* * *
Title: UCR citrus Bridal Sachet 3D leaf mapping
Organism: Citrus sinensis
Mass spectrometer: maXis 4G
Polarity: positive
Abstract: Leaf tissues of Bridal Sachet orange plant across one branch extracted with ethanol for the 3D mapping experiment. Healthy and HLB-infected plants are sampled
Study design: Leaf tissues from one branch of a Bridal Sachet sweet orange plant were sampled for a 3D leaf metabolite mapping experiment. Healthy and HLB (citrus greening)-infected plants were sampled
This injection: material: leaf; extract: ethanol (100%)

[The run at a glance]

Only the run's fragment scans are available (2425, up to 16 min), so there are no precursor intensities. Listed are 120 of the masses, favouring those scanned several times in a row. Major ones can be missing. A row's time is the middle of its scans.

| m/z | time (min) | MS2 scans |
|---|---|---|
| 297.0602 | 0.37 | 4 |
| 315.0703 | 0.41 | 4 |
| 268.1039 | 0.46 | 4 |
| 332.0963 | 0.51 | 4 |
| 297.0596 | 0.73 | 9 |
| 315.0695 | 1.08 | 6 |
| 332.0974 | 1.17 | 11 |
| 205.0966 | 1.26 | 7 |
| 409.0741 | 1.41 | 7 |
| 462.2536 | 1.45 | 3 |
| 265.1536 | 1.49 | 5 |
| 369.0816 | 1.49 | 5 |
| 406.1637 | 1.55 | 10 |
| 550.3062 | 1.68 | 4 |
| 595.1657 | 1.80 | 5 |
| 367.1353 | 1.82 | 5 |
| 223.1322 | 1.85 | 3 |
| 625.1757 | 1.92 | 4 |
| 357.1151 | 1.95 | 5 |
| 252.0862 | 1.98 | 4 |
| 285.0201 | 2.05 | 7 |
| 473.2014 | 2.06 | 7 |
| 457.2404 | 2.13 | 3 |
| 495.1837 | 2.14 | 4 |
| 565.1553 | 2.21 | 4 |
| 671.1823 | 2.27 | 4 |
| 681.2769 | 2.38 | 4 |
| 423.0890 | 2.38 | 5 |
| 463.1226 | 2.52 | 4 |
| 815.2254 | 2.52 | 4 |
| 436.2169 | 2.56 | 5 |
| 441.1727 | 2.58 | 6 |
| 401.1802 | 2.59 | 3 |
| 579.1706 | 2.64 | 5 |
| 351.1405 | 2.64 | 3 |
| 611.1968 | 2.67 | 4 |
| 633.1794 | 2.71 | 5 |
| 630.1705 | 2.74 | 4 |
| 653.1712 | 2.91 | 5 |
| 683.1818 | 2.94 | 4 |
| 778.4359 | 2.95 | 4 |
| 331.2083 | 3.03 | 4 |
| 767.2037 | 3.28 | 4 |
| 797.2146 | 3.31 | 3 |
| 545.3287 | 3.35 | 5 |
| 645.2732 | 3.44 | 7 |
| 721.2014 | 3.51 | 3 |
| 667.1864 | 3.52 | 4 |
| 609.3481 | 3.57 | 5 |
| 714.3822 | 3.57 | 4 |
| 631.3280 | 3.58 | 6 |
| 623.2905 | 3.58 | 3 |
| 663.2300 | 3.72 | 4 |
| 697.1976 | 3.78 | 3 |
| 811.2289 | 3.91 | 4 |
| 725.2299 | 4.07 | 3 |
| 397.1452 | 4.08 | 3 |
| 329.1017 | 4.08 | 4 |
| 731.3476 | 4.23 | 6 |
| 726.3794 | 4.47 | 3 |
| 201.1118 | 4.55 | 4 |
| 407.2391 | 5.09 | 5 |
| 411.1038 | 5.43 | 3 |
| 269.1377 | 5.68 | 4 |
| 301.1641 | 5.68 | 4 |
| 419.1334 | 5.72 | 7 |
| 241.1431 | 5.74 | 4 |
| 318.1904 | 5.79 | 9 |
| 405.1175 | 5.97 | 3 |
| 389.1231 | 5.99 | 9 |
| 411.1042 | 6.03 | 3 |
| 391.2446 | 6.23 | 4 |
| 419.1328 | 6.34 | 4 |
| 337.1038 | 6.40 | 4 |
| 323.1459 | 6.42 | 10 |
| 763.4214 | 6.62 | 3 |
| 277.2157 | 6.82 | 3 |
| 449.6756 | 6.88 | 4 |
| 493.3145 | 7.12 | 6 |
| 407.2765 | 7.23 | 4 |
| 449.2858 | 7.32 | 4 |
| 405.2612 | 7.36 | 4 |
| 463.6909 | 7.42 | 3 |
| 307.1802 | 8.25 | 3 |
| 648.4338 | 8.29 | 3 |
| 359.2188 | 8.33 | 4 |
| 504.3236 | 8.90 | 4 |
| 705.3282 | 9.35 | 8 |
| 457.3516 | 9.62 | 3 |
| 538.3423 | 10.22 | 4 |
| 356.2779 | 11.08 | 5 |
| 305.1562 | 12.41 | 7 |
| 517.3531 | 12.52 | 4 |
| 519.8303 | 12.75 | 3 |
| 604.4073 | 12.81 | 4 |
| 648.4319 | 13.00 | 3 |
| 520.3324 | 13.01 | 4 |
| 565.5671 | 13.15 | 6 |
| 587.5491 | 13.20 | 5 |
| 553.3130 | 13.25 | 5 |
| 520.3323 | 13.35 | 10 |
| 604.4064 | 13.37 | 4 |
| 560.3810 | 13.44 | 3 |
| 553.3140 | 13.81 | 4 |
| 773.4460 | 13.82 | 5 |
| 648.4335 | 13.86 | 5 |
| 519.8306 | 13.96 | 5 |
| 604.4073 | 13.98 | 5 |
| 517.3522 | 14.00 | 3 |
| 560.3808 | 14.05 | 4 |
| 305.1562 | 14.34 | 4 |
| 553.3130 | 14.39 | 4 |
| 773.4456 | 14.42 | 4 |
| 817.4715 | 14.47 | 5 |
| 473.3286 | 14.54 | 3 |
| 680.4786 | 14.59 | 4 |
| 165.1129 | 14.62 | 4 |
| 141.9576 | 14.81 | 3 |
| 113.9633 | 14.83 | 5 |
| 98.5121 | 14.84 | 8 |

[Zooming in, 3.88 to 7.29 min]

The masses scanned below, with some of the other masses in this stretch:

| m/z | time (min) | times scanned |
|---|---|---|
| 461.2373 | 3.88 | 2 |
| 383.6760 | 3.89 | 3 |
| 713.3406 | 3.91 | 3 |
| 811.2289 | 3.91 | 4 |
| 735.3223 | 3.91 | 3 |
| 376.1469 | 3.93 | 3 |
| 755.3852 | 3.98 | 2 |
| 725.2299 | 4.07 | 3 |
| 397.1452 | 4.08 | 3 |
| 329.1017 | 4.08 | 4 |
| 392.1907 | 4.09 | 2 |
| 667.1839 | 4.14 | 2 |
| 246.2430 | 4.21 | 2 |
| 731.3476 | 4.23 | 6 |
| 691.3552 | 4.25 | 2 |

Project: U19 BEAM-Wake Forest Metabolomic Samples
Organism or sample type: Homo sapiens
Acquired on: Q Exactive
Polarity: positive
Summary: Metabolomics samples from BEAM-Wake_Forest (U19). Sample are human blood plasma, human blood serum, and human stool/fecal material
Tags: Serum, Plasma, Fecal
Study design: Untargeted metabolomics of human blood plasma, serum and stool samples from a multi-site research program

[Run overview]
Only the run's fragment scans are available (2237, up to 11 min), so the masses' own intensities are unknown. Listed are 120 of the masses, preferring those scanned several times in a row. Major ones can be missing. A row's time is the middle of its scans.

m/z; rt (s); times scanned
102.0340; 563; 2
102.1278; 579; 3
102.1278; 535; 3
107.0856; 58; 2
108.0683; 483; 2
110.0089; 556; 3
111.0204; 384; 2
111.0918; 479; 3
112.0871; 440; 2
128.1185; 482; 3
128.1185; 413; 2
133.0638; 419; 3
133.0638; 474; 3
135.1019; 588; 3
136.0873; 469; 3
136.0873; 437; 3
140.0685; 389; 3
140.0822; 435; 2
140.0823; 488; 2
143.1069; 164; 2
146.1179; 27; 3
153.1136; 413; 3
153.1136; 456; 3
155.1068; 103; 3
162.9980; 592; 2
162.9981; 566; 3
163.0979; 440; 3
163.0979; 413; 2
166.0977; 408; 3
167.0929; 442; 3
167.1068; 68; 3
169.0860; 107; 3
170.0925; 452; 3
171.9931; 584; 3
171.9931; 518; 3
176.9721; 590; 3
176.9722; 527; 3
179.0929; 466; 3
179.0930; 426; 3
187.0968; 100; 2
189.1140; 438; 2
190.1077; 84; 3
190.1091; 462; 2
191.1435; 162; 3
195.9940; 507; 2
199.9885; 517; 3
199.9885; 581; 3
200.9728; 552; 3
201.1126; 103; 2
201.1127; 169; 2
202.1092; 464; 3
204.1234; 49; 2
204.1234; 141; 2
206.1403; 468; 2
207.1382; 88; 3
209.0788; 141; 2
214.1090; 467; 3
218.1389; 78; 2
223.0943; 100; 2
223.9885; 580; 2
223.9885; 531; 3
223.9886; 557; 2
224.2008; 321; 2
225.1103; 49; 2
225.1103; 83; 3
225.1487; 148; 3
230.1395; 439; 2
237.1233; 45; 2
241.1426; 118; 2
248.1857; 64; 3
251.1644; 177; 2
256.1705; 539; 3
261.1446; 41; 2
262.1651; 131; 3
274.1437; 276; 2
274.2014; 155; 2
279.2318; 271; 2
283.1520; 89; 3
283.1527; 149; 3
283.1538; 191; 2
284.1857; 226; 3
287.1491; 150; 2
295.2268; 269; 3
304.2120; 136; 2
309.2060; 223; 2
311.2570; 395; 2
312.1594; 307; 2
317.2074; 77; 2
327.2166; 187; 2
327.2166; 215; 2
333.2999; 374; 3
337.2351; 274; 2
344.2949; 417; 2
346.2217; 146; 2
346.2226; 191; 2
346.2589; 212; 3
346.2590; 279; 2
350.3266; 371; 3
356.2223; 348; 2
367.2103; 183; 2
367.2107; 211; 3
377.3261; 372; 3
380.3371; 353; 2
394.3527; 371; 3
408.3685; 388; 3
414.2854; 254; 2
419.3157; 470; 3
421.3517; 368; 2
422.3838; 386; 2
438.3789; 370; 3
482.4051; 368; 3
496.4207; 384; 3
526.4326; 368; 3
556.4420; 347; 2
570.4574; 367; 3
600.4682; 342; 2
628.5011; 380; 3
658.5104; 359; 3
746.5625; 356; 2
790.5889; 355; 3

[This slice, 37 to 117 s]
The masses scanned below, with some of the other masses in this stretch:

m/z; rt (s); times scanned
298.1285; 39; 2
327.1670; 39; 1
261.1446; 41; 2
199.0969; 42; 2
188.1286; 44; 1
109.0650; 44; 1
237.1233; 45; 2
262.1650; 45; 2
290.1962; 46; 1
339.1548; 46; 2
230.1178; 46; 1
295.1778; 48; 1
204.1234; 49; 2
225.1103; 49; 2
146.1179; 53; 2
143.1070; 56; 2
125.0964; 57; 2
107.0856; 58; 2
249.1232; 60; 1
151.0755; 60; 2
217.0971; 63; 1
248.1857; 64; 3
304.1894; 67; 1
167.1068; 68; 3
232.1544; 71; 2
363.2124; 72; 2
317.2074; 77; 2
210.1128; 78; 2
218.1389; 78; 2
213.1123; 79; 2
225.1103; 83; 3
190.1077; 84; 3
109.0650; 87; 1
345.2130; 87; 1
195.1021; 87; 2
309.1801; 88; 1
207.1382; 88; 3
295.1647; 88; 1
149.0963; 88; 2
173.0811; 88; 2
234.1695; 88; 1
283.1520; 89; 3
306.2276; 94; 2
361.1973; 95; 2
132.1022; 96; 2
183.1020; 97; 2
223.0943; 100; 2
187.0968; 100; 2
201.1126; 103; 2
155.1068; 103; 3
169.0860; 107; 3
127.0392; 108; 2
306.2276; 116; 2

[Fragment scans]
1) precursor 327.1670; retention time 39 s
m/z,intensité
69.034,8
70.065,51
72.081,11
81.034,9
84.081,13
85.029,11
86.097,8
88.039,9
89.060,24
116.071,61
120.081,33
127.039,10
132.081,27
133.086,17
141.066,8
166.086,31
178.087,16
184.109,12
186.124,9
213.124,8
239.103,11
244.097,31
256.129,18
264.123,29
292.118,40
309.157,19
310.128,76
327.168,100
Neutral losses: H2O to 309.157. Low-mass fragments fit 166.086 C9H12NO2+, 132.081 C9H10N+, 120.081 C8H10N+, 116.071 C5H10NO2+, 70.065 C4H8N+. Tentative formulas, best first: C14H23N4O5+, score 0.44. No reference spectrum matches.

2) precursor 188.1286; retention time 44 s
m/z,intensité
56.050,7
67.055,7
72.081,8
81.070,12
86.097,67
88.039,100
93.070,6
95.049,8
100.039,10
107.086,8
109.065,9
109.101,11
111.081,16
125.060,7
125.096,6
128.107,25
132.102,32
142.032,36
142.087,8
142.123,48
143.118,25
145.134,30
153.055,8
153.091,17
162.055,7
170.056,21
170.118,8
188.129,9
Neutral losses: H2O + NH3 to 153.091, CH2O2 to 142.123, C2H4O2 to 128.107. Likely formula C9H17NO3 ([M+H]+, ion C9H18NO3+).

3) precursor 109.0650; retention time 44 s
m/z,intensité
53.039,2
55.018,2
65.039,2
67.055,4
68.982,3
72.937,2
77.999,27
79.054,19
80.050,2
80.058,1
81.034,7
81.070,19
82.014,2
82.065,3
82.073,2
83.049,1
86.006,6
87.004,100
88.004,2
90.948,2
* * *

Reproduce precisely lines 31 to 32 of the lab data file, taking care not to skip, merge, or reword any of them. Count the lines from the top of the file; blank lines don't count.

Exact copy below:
| 252.0862 | 1.98 | 4 |
| 285.0201 | 2.05 | 7 |